New Matilda‘s brave new era. Opinion and analysis website New Matilda, thought to be a casualty of the still-weak Australian market for online advertising, will re-open its doors in late October. In a note posted this morning, editor Marni Cordell said that with “excitement and trepidation” the site would soon start soliciting fresh contributions backed by reader cash, after announcing in May it would shut its doors. It plans to publish until at least the end of the year, with life in 2011 contingent on subscribers pitching in.

The site had previously offered subscriptions but shifted to an advertising model in 2007 when reclusive mathematics millionaire Duncan Turpie purchased it for $10 after heavy losses. In an email sounding out former contributors, Cordell said the new New Matilda would still be operating on a “fraying shoestring” and the relaunch was a “gamble”. In today’s note she said: “Having crunched the numbers, we’ve realised it would only take a third of our registered users to sign up to become financial supporters…for New Matilda to live again.”

New Matilda was forced to shut its virtual doors in June after advertising flatlined and a new white knight to bail-out the operation couldn’t be found. It had been a prominent feature in the online comment space, gradually growing its profile since its original launch in 2004.

Cordell said she hopes to break and drive the news agenda, rather than becoming an exclusive repository of the “surfeit of op-editorialising” seen during the federal election campaign.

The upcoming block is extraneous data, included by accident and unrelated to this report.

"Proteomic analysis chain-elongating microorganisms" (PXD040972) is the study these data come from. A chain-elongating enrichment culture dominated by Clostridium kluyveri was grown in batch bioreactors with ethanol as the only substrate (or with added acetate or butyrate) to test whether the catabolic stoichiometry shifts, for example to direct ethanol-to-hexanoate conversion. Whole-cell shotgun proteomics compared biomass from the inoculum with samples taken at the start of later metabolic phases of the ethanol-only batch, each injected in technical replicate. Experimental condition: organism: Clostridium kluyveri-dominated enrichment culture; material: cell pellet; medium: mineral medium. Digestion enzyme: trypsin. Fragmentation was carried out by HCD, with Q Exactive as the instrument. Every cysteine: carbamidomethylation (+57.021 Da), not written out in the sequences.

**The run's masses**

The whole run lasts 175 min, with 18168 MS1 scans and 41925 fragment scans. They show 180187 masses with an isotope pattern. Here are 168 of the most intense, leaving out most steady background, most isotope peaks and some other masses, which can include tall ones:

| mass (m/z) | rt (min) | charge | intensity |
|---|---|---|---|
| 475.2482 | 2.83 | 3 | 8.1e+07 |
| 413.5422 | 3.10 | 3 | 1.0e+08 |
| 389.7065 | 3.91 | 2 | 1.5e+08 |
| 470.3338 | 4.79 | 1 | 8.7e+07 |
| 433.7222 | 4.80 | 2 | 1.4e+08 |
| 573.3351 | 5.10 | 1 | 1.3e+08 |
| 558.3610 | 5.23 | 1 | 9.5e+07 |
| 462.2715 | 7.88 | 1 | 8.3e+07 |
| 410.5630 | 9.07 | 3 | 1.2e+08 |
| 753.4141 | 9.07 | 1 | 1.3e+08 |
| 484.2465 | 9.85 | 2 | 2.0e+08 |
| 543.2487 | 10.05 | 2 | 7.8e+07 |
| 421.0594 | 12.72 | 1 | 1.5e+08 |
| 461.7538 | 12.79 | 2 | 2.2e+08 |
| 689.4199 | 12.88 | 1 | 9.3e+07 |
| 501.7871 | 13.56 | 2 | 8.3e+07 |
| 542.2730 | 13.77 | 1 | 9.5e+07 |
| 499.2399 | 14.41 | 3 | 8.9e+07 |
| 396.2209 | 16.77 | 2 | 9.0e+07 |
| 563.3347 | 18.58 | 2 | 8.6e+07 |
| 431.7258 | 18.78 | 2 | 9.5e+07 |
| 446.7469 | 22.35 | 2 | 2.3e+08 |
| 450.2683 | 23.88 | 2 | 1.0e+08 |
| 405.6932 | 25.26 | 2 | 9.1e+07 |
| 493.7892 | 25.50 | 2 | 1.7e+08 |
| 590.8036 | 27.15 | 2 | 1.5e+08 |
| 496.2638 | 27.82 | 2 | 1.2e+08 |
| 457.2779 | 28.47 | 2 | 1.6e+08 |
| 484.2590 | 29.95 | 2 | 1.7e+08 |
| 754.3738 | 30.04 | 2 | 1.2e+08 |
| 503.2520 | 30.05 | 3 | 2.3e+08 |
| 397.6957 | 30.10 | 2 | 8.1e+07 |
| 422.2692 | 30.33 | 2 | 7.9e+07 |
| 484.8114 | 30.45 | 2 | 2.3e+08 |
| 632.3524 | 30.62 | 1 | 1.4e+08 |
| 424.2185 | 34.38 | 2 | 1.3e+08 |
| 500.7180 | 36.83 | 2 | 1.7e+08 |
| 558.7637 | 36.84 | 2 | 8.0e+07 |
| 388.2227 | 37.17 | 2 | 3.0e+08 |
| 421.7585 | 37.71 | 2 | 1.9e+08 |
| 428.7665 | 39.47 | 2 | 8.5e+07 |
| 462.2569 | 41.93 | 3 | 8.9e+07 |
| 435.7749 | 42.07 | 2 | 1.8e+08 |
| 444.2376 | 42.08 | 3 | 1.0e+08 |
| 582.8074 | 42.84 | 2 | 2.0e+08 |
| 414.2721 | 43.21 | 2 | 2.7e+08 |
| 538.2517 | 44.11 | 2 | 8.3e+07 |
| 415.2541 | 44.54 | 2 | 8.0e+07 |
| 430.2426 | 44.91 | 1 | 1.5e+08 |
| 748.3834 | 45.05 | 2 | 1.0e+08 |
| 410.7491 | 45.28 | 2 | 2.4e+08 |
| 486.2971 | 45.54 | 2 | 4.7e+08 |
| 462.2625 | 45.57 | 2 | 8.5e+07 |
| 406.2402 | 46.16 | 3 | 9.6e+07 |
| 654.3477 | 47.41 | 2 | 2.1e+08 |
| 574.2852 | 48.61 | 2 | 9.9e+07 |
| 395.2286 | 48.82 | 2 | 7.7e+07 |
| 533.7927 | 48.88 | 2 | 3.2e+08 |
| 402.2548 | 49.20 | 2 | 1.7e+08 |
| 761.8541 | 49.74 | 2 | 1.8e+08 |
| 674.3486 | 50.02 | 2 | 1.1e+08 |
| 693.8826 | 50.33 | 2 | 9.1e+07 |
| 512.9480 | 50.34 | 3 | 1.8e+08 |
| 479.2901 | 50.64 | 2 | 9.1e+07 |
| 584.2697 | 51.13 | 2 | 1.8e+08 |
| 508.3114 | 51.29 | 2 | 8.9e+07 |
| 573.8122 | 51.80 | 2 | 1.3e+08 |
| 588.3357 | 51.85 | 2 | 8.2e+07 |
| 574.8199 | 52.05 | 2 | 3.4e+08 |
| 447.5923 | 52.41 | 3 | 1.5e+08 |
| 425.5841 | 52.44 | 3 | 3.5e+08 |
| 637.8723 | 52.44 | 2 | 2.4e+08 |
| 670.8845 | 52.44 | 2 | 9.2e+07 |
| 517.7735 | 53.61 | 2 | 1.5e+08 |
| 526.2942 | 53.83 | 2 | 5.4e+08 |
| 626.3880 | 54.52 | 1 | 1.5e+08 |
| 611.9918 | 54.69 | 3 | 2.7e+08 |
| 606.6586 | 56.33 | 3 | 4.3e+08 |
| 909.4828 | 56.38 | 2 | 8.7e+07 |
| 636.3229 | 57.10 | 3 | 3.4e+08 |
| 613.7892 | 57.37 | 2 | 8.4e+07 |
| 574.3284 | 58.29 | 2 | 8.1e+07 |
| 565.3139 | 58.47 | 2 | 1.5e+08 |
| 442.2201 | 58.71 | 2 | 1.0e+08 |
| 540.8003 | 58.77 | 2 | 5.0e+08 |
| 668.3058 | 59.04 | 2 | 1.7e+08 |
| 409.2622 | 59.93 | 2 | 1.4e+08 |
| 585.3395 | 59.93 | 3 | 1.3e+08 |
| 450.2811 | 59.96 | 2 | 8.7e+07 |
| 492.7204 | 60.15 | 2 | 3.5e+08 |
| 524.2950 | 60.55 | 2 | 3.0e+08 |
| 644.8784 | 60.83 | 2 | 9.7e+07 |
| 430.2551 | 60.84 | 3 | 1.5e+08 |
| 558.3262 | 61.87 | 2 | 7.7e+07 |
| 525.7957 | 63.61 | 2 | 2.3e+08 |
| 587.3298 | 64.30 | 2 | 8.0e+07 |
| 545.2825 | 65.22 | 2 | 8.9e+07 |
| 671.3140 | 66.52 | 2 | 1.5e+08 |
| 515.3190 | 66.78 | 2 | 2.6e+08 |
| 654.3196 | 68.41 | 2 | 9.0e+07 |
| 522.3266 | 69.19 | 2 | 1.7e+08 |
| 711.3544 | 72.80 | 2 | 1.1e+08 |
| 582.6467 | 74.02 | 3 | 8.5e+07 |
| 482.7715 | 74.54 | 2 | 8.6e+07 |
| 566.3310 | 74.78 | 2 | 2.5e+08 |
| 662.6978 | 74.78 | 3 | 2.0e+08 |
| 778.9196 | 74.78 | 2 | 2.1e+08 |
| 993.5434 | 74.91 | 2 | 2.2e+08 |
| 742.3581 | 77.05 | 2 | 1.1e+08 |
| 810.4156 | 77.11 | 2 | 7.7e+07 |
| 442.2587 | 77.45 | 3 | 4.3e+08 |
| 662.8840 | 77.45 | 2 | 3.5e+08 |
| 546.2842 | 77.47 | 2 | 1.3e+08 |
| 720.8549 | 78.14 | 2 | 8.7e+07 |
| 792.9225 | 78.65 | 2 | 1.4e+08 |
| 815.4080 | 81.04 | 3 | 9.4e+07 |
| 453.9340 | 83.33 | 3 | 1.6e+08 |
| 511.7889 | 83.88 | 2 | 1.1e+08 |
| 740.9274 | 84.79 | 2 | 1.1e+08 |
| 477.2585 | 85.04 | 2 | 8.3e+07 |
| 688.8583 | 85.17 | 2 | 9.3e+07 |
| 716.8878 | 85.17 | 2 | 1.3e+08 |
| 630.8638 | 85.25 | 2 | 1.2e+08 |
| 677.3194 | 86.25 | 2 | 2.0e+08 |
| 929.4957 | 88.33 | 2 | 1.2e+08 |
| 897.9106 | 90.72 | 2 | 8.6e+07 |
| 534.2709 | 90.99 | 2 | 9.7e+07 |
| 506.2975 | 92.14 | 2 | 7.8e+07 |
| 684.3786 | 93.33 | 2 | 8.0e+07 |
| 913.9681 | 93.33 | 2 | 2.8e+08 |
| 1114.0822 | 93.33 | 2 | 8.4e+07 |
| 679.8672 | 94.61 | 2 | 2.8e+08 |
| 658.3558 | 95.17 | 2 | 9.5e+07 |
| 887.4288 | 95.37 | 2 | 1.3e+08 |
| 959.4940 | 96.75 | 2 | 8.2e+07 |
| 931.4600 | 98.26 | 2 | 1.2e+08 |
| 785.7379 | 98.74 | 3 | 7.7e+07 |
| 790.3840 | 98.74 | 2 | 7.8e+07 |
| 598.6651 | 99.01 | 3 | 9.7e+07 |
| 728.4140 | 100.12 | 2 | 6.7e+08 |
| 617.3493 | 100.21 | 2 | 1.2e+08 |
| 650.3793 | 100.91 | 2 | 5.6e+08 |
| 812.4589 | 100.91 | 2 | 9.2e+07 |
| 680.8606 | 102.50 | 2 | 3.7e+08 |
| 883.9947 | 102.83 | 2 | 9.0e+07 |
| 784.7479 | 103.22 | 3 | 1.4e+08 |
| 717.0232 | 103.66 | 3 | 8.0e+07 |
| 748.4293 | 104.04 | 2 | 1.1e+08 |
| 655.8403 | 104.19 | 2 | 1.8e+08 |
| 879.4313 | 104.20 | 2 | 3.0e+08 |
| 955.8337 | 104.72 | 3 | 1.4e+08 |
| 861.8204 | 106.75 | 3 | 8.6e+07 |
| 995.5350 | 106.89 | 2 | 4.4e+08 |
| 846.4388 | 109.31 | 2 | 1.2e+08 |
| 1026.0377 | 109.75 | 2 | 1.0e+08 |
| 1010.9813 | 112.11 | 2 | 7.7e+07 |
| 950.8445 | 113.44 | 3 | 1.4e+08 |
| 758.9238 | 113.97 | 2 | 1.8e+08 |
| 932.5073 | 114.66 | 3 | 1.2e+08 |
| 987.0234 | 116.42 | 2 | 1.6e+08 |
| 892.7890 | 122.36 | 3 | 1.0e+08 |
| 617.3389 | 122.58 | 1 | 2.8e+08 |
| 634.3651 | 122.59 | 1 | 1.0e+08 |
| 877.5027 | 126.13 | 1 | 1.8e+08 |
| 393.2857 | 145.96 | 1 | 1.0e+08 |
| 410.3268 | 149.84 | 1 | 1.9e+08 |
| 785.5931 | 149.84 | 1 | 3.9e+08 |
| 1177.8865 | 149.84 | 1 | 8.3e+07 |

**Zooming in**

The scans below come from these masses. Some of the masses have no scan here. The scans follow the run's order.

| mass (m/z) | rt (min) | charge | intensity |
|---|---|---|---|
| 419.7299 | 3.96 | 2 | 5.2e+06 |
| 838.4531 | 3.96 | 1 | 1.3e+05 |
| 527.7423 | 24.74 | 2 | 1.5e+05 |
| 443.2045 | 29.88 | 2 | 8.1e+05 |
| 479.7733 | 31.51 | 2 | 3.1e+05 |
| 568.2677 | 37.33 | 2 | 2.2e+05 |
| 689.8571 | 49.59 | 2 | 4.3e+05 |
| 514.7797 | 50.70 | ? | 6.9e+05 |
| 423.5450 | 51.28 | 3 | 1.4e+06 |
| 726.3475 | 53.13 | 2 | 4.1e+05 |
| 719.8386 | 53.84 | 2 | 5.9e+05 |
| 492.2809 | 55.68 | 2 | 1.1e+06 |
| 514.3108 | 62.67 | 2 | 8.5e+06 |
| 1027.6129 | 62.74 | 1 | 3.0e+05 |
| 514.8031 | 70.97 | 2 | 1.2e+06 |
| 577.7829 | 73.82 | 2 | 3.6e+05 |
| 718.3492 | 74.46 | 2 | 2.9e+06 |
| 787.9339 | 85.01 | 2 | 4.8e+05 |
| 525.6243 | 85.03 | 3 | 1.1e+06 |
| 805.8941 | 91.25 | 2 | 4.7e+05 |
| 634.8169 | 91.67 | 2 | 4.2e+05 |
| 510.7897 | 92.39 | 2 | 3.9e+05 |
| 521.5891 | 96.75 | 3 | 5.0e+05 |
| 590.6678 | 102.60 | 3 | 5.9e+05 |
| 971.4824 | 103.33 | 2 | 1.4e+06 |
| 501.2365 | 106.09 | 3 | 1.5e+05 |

She declined to name the proposed subscription plans when contacted by Crikey, but said the annual rate would be comparable with existing models. Crikey currently levies an annual subscriber fee of $160, or $260 for a two-year deal.

A number of the website’s marquee contributors would return to the fold — including national affairs writer Ben Eltham and satirist Ben Pobjie — but a full roster won’t be reinstated until the site can find its legs. New Matilda previously published between three and five pieces a day, but that number would be restricted under the new paradigm, Cordell said.

The experienced Cordell, who was left without a job when the site went belly up, will team up with former associate editor and ex-University of Sydney literature academic Catriona Menzies-Pike to kick-start proceedings over the next few weeks. — Andrew Crook

Flasher TMI. From the Port Douglas and Mossman Gazette yesterday…

8-10-2010 10-54-23 AM

Tina v Arianna: the battle for Newsweek

“Tina Brown, one of New York’s best-established British media figures, has set her sights on Newsweek, the historic but ailing weekly news magazine, in a move that could intensify her rivalry with Arianna Huffington, proprietor of internet magazine the Huffington Post.” — The Guardian

Rupert to pay tribute to Margaret Thatcher

“The News Corporation chairman and chief executive will make his address on 21 October at an event organised by the Centre for Policy Studies, the rightwing thinktank founded by the former prime minister and the late Keith Joseph, one of her political mentors.” — The Guardian

Media’s most powerful women

“On Wednesday, Forbes magazine released its annual list of the World’s 100 Most Powerful Women. Not surprisingly, the list was full of high-powered media figures.” — Huffington Post

Anti-racists storm the barricades

“Several major newspapers in Bolivia have made a joint protest against a proposed anti-racism law which they say threatens press freedom.” — BBC News